I’ve been a little obsessive this week. This is apparently how I mourn when one of my favorite musicians of all time dies: I listen to their music. On repeat. Nonstop.
Four Year Old Daughter: Daddy, is that a Prince song…again?
Me: Yes, sweetie, Daddy needs to listen to “Sometimes It Snows In April” one more time. (Nice tribute D’Angelo.)
Since Prince’s sudden death last week, I’ve thought a lot about his life and career.
Then it hit me like a bucket of “Purple Rain”:
We could all learn lessons from Prince’s life.
In today’s post, I’m going to share nine life lessons social workers can learn from how Prince styled his life.
Lesson 1: Create your own path
Prince style: Prince’s career was known for a lot of things: his music, his attitude, and his eccentric style. He was naturally influenced by musicians and artists who came before him, but he didn’t seek to copy anyone person.
Your style: Talk to other social workers and professionals whose lives and careers you respect. Resist the urge to try to follow exactly in their footsteps. It just doesn’t work. What does work, is taking the best parts from your mentors and influences.
Lesson 2: Develop more than one skill
Prince style: It didn’t matter the instrument: lead guitar, bass, drums, or piano, all were in Prince’s wheelhouse. On his first album For You, Prince played every instrument in each song.
Your style: You may not be a multi-talented musician, but you still need to have a variety of skills at your disposal. Be ready to “play” all of them at once when needed: be an active and empathic listener, a human Wikipedia of community-based resources, and a tireless advocate for your client.
Lesson 3: Advocate for yourself
Prince style: He famously (and legally) changed his name to a symbol a.k.a. The Artist Formerly Known as Prince. His reasons for the name change, in part, were to protest Warner Brothers unfair contract withholding the master copies of his music.
Your style: Social workers are charged to advocate for underserved and disenfranchised populations. But don’t forget about yourself. Example: If you think social workers are undervalued, disrespected, or underpaid… Do Something About It.
Lesson 4: Share some of your best stuff
Prince style: One of the most famous songs of the 1990s was Sinead O’Connor’s “Nothing Compares To You”, written by Prince. He didn’t keep that remarkable gem of a song to himself, he shared it and it benefitted, even more, people.
Your style: Be as generous with your abilities. Your influence on the world moves beyond your circle of influence when you teach and share your talents. Teach and share with other social work colleagues where you are skilled, so that they may, in turn, help others.
Lesson 5: Find your confidence
Prince style: Prince may have been only 5’2” tall, but he wasn’t short on confidence. His strut was legendary.
Your style: Develop confidence in your skill as a social worker. Your opinion matters. Your perspective matters. Your professional judgment matters. Find your professional “strut” and own it.
Lesson 6: Stay connected
Prince style: Prince traveled the world playing his music, but always returned to his home base. Prince was born and died living in the great state of Minnesota. He was deeply connected with the residents there and the state loved him for it.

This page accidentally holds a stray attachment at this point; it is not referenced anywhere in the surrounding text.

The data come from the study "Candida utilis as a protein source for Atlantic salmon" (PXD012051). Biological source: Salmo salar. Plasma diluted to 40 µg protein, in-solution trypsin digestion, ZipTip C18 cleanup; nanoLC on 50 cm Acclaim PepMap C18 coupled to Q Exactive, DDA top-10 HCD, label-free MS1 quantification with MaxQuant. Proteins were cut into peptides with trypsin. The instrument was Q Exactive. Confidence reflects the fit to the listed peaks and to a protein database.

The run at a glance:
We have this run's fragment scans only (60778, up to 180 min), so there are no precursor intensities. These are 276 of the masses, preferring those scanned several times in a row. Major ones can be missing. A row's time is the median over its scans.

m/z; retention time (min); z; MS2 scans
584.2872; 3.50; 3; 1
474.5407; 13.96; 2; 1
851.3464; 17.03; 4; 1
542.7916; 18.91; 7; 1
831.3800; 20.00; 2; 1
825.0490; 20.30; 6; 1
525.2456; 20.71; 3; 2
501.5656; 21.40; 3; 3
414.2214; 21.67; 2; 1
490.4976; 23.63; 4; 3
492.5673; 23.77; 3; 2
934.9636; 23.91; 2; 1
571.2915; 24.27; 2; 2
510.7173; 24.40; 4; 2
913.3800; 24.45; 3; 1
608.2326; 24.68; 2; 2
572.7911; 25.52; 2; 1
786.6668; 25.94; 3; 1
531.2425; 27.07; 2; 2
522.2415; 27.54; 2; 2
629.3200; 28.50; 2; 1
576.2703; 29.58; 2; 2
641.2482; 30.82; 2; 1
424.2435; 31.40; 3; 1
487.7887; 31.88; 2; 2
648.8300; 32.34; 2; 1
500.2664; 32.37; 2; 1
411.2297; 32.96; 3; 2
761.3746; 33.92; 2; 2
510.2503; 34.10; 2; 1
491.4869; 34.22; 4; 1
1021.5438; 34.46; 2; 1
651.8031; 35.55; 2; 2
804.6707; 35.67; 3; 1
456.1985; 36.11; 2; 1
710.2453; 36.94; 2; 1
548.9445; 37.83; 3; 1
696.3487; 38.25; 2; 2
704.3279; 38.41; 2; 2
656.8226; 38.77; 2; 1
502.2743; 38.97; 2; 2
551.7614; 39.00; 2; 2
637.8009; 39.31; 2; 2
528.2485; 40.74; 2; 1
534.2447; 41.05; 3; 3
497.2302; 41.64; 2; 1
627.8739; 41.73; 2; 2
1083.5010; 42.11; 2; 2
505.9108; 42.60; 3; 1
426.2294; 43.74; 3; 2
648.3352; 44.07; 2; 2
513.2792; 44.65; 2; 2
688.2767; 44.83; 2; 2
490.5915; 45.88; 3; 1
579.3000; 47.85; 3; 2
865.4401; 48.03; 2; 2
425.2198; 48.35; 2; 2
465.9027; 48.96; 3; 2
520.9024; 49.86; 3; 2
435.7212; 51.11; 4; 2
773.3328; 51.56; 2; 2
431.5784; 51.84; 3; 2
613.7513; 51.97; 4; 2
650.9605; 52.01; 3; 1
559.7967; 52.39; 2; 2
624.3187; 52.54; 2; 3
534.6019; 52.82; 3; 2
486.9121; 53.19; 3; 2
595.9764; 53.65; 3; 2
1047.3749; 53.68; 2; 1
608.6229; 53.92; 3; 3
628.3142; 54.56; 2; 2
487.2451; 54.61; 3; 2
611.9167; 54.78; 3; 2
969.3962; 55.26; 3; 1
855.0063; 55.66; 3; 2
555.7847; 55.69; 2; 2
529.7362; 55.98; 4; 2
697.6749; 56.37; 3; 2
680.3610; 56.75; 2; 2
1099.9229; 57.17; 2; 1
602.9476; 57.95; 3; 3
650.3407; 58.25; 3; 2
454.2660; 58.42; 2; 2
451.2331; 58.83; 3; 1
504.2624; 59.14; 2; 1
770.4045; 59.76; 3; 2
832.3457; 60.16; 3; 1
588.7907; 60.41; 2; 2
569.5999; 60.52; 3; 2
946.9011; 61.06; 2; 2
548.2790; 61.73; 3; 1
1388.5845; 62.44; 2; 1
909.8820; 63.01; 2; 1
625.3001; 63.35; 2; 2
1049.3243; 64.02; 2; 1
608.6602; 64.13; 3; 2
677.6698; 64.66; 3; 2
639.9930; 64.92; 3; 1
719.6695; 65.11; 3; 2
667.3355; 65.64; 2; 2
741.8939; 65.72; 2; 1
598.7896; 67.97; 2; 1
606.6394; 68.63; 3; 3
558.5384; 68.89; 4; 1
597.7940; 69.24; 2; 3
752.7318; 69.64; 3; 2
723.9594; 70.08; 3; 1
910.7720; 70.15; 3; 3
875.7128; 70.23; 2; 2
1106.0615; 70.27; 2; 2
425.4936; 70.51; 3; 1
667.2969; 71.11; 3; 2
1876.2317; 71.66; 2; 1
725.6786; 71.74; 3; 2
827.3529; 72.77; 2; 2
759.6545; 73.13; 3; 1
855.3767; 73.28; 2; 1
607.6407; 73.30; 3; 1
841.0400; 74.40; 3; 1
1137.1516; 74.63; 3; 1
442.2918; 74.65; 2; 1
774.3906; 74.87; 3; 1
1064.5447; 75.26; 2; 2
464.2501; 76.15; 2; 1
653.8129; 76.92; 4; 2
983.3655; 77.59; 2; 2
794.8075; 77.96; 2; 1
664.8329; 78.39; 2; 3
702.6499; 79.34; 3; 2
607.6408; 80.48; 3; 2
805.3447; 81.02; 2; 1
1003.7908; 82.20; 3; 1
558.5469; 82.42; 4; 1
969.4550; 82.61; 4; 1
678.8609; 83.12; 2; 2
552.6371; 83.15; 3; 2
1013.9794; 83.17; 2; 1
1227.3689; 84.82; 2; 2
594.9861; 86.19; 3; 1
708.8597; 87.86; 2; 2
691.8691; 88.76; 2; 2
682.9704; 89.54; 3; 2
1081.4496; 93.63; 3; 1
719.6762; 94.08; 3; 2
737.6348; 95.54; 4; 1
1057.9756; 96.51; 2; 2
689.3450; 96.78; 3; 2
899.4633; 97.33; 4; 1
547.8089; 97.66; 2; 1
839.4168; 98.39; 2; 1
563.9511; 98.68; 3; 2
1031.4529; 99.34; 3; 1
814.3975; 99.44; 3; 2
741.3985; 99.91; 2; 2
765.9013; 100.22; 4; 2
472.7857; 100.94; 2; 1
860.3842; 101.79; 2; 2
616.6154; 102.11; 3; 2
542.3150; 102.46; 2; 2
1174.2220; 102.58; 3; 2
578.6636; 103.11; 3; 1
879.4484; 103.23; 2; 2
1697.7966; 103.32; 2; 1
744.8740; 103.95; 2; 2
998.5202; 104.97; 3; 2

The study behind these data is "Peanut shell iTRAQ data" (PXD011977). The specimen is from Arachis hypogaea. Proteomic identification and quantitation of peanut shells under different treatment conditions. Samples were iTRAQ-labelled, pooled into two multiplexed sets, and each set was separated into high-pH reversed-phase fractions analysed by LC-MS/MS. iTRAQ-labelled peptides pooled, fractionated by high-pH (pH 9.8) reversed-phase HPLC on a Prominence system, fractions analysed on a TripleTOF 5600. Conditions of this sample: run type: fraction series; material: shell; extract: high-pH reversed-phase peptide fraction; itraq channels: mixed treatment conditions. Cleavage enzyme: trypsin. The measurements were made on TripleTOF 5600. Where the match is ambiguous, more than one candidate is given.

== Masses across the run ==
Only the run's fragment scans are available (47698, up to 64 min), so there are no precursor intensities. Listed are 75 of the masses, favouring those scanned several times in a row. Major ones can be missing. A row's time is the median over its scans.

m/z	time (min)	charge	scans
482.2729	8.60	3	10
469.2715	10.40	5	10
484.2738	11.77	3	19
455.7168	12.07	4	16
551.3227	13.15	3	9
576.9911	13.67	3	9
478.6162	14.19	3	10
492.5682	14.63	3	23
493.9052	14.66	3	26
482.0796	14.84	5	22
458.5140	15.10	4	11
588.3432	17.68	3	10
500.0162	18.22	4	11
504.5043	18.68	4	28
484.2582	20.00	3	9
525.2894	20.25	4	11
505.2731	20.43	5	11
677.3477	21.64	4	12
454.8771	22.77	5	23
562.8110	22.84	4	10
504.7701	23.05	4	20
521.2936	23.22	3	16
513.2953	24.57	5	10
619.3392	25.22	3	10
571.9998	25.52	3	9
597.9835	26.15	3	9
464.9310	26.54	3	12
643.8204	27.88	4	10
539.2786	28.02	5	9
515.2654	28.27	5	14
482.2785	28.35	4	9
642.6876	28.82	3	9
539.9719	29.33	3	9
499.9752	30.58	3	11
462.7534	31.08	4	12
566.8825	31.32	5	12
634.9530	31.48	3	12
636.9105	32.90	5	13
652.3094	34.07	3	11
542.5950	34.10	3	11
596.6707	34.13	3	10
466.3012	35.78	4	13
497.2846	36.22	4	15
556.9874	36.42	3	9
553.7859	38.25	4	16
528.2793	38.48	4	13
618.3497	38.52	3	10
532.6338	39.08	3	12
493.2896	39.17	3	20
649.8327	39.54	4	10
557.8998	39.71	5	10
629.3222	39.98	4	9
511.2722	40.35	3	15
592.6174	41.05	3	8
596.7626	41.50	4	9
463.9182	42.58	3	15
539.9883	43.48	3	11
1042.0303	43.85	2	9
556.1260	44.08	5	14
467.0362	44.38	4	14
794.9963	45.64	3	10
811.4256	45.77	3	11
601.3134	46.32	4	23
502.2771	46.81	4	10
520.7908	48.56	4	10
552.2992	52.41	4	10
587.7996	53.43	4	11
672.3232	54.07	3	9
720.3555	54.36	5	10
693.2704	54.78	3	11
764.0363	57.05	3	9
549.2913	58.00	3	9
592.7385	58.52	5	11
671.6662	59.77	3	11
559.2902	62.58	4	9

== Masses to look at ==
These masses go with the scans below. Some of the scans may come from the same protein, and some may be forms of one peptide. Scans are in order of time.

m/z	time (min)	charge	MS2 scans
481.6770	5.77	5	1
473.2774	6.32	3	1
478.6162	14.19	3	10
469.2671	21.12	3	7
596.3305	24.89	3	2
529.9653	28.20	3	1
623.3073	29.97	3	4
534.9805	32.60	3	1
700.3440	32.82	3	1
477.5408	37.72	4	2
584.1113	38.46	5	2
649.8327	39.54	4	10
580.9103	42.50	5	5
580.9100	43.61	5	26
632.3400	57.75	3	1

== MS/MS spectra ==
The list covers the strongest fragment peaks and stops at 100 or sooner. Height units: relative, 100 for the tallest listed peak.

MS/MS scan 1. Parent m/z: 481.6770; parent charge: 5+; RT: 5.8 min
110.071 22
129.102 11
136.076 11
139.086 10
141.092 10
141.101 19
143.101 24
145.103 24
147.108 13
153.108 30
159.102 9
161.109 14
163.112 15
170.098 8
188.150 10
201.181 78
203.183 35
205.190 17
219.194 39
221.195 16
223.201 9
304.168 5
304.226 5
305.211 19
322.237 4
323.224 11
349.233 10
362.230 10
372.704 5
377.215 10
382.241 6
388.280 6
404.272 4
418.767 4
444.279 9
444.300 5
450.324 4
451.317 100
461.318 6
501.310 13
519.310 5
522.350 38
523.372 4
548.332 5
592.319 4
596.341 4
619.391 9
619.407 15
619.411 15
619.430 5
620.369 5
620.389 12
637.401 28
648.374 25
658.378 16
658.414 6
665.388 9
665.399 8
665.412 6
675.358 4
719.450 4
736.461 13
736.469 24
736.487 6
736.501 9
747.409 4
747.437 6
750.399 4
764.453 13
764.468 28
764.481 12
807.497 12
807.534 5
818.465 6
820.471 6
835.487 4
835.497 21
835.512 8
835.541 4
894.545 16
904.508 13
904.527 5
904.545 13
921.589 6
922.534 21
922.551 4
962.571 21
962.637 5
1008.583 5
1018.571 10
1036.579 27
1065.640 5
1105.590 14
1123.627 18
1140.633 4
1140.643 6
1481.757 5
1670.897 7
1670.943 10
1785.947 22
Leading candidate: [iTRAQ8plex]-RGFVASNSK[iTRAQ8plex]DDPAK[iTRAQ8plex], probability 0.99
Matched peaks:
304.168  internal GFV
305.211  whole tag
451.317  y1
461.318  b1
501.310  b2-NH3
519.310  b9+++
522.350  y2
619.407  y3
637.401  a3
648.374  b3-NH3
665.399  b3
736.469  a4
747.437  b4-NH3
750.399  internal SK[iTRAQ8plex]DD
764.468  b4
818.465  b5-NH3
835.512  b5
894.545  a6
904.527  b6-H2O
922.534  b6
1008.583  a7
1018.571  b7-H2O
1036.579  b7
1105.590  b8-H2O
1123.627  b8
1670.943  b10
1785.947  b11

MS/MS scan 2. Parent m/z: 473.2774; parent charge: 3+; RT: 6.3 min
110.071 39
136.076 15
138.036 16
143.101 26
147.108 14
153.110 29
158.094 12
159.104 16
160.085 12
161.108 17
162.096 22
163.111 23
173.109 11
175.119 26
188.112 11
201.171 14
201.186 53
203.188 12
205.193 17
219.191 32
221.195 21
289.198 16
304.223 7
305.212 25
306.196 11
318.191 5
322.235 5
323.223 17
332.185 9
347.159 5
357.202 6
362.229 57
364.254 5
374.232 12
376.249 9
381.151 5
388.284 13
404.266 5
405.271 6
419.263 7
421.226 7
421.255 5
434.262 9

Your style: Whether you are living in the same place you grew up or you have moved off, stay connected with the people and community that helped shape who you are today. For example, go back and talk to students from your high school about how to become a rockstar social worker.
Lesson 7: Embrace diversity
Prince style: Prince could command a stage solo like few others. But he was perhaps at his best when collaborating with other musicians. He was intentional about having diverse bands, especially using female musicians. His concerts were no different. Old and young, black and white, gay and straight…people from all backgrounds came together for Prince.
Your style: Don’t be a lone wolf social worker. Find colleagues in other disciplines who share your perspective and passion for helping others. Identify ways to collaborate with those professionals.
Lesson 8: Find your “thing”
Prince style: Be known for something. It’s hard to see a deep purple color and not think of Prince.
Your style: You may not be able to call dibs on a color of the rainbow, but you can brand yourself in other ways. For example, Brené Brown is known for her books and research on shame and vulnerability; that’s her thing. Find your “thing”and be known for it.
Lesson 9: Create a will
Prince style: As I’m writing this article, news outlets are reporting Prince neglected to create a will for his estate. (Jaw drops, face meets palm). This is what you would call a teachable moment.
Your Style: You may not have millions of dollars of assets like Prince, but you still need a plan for your stuff when you’re gone. A legal will isn’t about you, but rather the people that are left to sort through your affairs. Do them a favor.
Whether you are a fan of Prince’s music or not, you have to respect his creativity, boldness, and authenticity. His life and music clearly impacted many people, myself included.
We may not make a Prince-sized impact on the world, but we can learn from his example in how we leave our own legacy. So dearly beloved social workers, let’s get through this thing called life together.
If you have any Prince “diamonds and pearls” of wisdom to share, tell me about it in a comment below.